Florida gas prices have risen 5.5 cents per gallon in the past week, averaging $2.76/g today, according to GasBuddy’s daily survey of 8,237 stations. Gas prices in Florida are 17.3 cents per gallon higher than a month ago, yet stand 14.0 cents per gallon higher than a year ago.
According to GasBuddy price reports, the cheapest station in Florida is priced at $2.15/g today while the most expensive is $3.29/g, a difference of $1.14/g. The cheapest price in the entire country today stands at $1.82/g while the most expensive is $5.29/g, a difference of $3.47/g.
The national average price of gasoline has risen 7.4 cents per gallon in the last week, averaging $2.83/g today. The national average is up 28.7 cents per gallon from a month ago, yet stands 12.2 cents per gallon higher than a year ago.
Historical gasoline prices in Florida and the national average going back a decade:
April 15, 2018: $2.62/g (U.S. Average: $2.71/g)
April 15, 2017: $2.41/g (U.S. Average: $2.41/g)
April 15, 2016: $2.05/g (U.S. Average: $2.11/g)
April 15, 2015: $2.45/g (U.S. Average: $2.39/g)
April 15, 2014: $3.70/g (U.S. Average: $3.64/g)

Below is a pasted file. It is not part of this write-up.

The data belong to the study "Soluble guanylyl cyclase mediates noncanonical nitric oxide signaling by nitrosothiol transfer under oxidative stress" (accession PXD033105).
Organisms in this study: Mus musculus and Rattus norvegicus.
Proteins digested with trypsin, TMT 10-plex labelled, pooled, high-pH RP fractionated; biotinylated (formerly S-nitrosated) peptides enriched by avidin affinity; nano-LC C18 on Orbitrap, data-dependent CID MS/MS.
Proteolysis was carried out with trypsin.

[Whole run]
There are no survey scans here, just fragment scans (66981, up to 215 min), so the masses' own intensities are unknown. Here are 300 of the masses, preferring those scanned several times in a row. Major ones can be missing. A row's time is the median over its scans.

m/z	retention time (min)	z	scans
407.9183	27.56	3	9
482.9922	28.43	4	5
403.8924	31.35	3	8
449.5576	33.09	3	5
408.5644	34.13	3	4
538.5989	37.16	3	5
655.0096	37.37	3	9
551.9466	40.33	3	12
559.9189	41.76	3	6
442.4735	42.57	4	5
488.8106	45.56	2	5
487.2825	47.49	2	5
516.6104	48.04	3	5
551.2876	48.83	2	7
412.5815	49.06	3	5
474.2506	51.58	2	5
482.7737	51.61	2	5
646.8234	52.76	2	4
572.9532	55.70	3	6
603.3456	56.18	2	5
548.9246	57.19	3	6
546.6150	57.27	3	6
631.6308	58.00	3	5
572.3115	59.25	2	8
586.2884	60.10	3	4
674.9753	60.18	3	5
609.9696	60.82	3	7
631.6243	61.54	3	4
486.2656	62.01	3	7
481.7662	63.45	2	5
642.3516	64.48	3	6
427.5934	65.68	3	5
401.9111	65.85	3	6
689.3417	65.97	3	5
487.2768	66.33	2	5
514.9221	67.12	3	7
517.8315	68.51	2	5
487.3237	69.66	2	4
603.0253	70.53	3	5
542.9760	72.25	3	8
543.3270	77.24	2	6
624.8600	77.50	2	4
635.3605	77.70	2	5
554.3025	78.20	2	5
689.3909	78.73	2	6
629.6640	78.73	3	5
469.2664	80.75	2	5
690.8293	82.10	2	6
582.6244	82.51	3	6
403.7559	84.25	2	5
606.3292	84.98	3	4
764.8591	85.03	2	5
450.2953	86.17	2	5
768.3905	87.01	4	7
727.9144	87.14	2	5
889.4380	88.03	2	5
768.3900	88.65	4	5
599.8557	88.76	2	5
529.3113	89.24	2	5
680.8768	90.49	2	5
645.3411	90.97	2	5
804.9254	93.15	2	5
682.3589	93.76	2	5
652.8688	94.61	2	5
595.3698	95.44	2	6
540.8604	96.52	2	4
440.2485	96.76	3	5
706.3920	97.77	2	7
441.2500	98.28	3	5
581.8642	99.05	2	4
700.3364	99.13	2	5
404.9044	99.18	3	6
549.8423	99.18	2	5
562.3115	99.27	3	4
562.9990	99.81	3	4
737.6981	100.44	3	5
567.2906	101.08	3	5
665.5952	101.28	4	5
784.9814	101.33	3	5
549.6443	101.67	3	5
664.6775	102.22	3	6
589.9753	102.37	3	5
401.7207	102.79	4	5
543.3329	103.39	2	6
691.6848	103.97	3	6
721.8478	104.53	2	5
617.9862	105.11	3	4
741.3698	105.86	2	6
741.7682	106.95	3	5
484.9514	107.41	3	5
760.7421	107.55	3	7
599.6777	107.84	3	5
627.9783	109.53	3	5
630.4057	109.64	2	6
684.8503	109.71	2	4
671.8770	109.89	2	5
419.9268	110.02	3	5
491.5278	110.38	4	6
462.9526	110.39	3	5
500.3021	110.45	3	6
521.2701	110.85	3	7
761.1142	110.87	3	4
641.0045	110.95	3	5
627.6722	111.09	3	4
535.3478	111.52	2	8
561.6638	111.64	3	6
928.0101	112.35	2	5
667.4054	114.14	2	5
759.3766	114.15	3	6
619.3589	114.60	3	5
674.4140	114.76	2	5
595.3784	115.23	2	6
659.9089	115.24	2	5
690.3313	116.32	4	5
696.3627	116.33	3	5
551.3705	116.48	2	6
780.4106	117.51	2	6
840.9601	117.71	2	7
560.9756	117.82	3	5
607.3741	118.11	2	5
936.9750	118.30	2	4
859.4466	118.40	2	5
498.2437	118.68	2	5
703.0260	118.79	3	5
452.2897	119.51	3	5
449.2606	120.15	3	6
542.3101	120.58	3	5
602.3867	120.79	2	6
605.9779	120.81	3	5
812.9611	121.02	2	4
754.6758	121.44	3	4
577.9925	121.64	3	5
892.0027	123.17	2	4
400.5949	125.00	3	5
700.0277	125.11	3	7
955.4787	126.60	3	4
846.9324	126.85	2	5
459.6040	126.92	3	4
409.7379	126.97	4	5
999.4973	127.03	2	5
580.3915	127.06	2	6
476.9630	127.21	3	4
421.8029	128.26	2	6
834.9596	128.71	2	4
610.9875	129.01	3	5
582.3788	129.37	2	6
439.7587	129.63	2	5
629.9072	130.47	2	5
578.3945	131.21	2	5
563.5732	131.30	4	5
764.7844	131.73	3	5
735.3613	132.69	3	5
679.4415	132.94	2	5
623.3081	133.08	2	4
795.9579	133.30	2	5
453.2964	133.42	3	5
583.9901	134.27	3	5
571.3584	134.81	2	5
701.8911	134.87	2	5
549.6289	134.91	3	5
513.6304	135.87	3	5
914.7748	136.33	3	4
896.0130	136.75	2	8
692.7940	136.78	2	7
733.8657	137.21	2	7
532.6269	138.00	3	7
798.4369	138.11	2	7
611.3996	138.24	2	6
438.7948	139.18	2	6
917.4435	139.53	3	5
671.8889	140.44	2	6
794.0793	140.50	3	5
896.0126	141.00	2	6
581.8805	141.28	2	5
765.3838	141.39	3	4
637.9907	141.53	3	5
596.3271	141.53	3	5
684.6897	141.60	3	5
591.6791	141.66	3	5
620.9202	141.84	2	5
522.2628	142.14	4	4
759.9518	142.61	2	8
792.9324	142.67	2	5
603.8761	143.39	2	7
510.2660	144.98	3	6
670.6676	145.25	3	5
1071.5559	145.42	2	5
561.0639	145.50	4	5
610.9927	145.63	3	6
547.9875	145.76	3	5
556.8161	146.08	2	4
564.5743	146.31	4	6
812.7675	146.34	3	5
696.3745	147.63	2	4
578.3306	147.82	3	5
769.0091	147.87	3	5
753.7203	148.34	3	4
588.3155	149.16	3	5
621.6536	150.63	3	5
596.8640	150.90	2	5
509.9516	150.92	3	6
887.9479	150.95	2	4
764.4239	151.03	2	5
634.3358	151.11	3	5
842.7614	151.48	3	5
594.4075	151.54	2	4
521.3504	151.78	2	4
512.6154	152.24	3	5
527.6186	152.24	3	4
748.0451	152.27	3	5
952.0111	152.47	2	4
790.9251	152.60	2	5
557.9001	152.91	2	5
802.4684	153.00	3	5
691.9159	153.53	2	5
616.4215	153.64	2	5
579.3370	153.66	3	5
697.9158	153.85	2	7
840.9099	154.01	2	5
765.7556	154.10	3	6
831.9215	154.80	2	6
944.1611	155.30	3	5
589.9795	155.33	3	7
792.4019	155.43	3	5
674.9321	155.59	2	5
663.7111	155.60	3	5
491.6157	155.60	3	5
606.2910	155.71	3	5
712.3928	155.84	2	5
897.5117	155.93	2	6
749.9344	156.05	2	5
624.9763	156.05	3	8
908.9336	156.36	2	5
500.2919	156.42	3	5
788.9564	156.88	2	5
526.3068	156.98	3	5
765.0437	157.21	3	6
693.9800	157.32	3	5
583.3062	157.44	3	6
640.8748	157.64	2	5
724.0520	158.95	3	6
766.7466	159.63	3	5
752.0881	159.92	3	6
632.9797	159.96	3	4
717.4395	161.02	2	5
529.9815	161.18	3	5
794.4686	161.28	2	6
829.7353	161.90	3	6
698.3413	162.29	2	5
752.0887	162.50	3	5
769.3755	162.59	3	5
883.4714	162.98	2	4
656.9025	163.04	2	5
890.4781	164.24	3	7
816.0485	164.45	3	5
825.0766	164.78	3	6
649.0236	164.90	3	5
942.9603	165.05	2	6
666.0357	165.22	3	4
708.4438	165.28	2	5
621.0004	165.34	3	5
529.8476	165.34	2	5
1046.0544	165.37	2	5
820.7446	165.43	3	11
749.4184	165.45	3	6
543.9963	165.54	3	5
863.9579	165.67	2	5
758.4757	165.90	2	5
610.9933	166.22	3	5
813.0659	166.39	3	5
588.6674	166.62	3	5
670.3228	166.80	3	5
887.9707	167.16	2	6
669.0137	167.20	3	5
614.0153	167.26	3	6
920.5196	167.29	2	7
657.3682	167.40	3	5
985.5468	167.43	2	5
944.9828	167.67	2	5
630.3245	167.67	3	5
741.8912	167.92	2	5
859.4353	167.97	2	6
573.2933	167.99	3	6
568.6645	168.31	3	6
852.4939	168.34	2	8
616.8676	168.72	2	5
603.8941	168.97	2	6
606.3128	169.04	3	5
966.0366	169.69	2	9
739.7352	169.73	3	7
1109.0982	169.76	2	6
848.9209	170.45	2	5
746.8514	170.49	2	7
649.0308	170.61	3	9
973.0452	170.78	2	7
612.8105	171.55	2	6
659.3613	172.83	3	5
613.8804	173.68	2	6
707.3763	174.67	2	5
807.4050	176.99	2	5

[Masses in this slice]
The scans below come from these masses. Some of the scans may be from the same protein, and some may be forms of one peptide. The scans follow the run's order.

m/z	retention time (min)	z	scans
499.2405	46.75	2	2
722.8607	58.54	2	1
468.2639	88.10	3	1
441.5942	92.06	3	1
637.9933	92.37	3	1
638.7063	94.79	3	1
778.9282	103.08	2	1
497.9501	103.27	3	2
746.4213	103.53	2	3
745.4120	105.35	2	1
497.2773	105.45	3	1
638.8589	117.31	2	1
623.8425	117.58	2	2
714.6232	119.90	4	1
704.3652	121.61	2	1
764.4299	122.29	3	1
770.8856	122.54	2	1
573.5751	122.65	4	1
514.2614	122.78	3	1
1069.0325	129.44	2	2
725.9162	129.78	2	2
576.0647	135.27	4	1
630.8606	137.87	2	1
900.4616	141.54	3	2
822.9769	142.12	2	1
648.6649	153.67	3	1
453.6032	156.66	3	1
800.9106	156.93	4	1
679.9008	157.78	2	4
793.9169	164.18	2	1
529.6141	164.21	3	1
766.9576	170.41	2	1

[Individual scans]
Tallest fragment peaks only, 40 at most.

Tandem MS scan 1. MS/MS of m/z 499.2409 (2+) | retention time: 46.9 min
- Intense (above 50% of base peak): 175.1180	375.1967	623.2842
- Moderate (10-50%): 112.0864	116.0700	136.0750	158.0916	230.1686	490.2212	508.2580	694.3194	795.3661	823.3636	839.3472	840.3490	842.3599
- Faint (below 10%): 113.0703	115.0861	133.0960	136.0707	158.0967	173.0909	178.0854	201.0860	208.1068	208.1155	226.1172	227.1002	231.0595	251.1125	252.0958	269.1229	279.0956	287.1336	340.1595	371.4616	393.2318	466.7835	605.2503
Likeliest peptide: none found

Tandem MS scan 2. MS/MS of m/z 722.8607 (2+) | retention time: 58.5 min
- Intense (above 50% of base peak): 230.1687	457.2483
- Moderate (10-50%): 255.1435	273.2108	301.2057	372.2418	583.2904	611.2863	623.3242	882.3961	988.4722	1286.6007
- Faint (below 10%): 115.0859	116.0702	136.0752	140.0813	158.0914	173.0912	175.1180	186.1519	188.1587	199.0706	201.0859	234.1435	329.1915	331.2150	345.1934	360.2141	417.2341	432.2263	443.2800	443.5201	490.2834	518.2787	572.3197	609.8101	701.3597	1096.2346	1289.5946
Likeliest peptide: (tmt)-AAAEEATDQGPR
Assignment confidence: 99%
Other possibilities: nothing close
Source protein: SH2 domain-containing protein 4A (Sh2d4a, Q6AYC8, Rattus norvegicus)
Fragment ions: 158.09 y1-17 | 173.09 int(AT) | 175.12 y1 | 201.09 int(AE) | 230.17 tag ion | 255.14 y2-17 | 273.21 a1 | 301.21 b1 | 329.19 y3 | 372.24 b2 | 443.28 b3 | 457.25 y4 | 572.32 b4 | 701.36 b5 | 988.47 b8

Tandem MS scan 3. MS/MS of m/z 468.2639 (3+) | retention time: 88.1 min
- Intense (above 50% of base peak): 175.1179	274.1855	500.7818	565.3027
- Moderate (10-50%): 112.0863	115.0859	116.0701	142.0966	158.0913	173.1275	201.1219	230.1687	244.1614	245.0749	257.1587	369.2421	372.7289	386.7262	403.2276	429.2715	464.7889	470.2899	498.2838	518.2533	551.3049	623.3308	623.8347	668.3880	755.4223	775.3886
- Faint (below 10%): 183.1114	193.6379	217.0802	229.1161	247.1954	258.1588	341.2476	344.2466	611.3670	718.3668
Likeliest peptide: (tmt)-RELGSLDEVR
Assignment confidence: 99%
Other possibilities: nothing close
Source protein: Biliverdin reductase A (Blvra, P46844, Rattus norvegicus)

April 15, 2013: $3.51/g (U.S. Average: $3.52/g)
April 15, 2012: $3.93/g (U.S. Average: $3.91/g)
April 15, 2011: $3.82/g (U.S. Average: $3.82/g)
April 15, 2010: $2.87/g (U.S. Average: $2.84/g)
April 15, 2009: $2.09/g (U.S. Average: $2.03/g)
“The national average gas price has now risen for the ninth straight week, adding 57 cents a gallon in that time and now costing Americans about $200 million more per day than it did to start the year. The effect of rising prices isn’t about to let up as a spate of refinery outages on the West Coast and in California has given way to a tightening of summer blended gasoline in advance of the summer driving season set to kick in in the weeks ahead,” said Dan McTeague, senior petroleum analyst with GasBuddy. “Even with early signs of markets reaching their heights for California-spec fuel, the damage has been done and gas prices are still playing catch up to the highs of April. With California pump prices now firmly over $4 a gallon, the march to $4.15 may be attained in the weeks ahead before any relief, while the rest of the nation faces the prospect of $3 a gallon by month’s end.”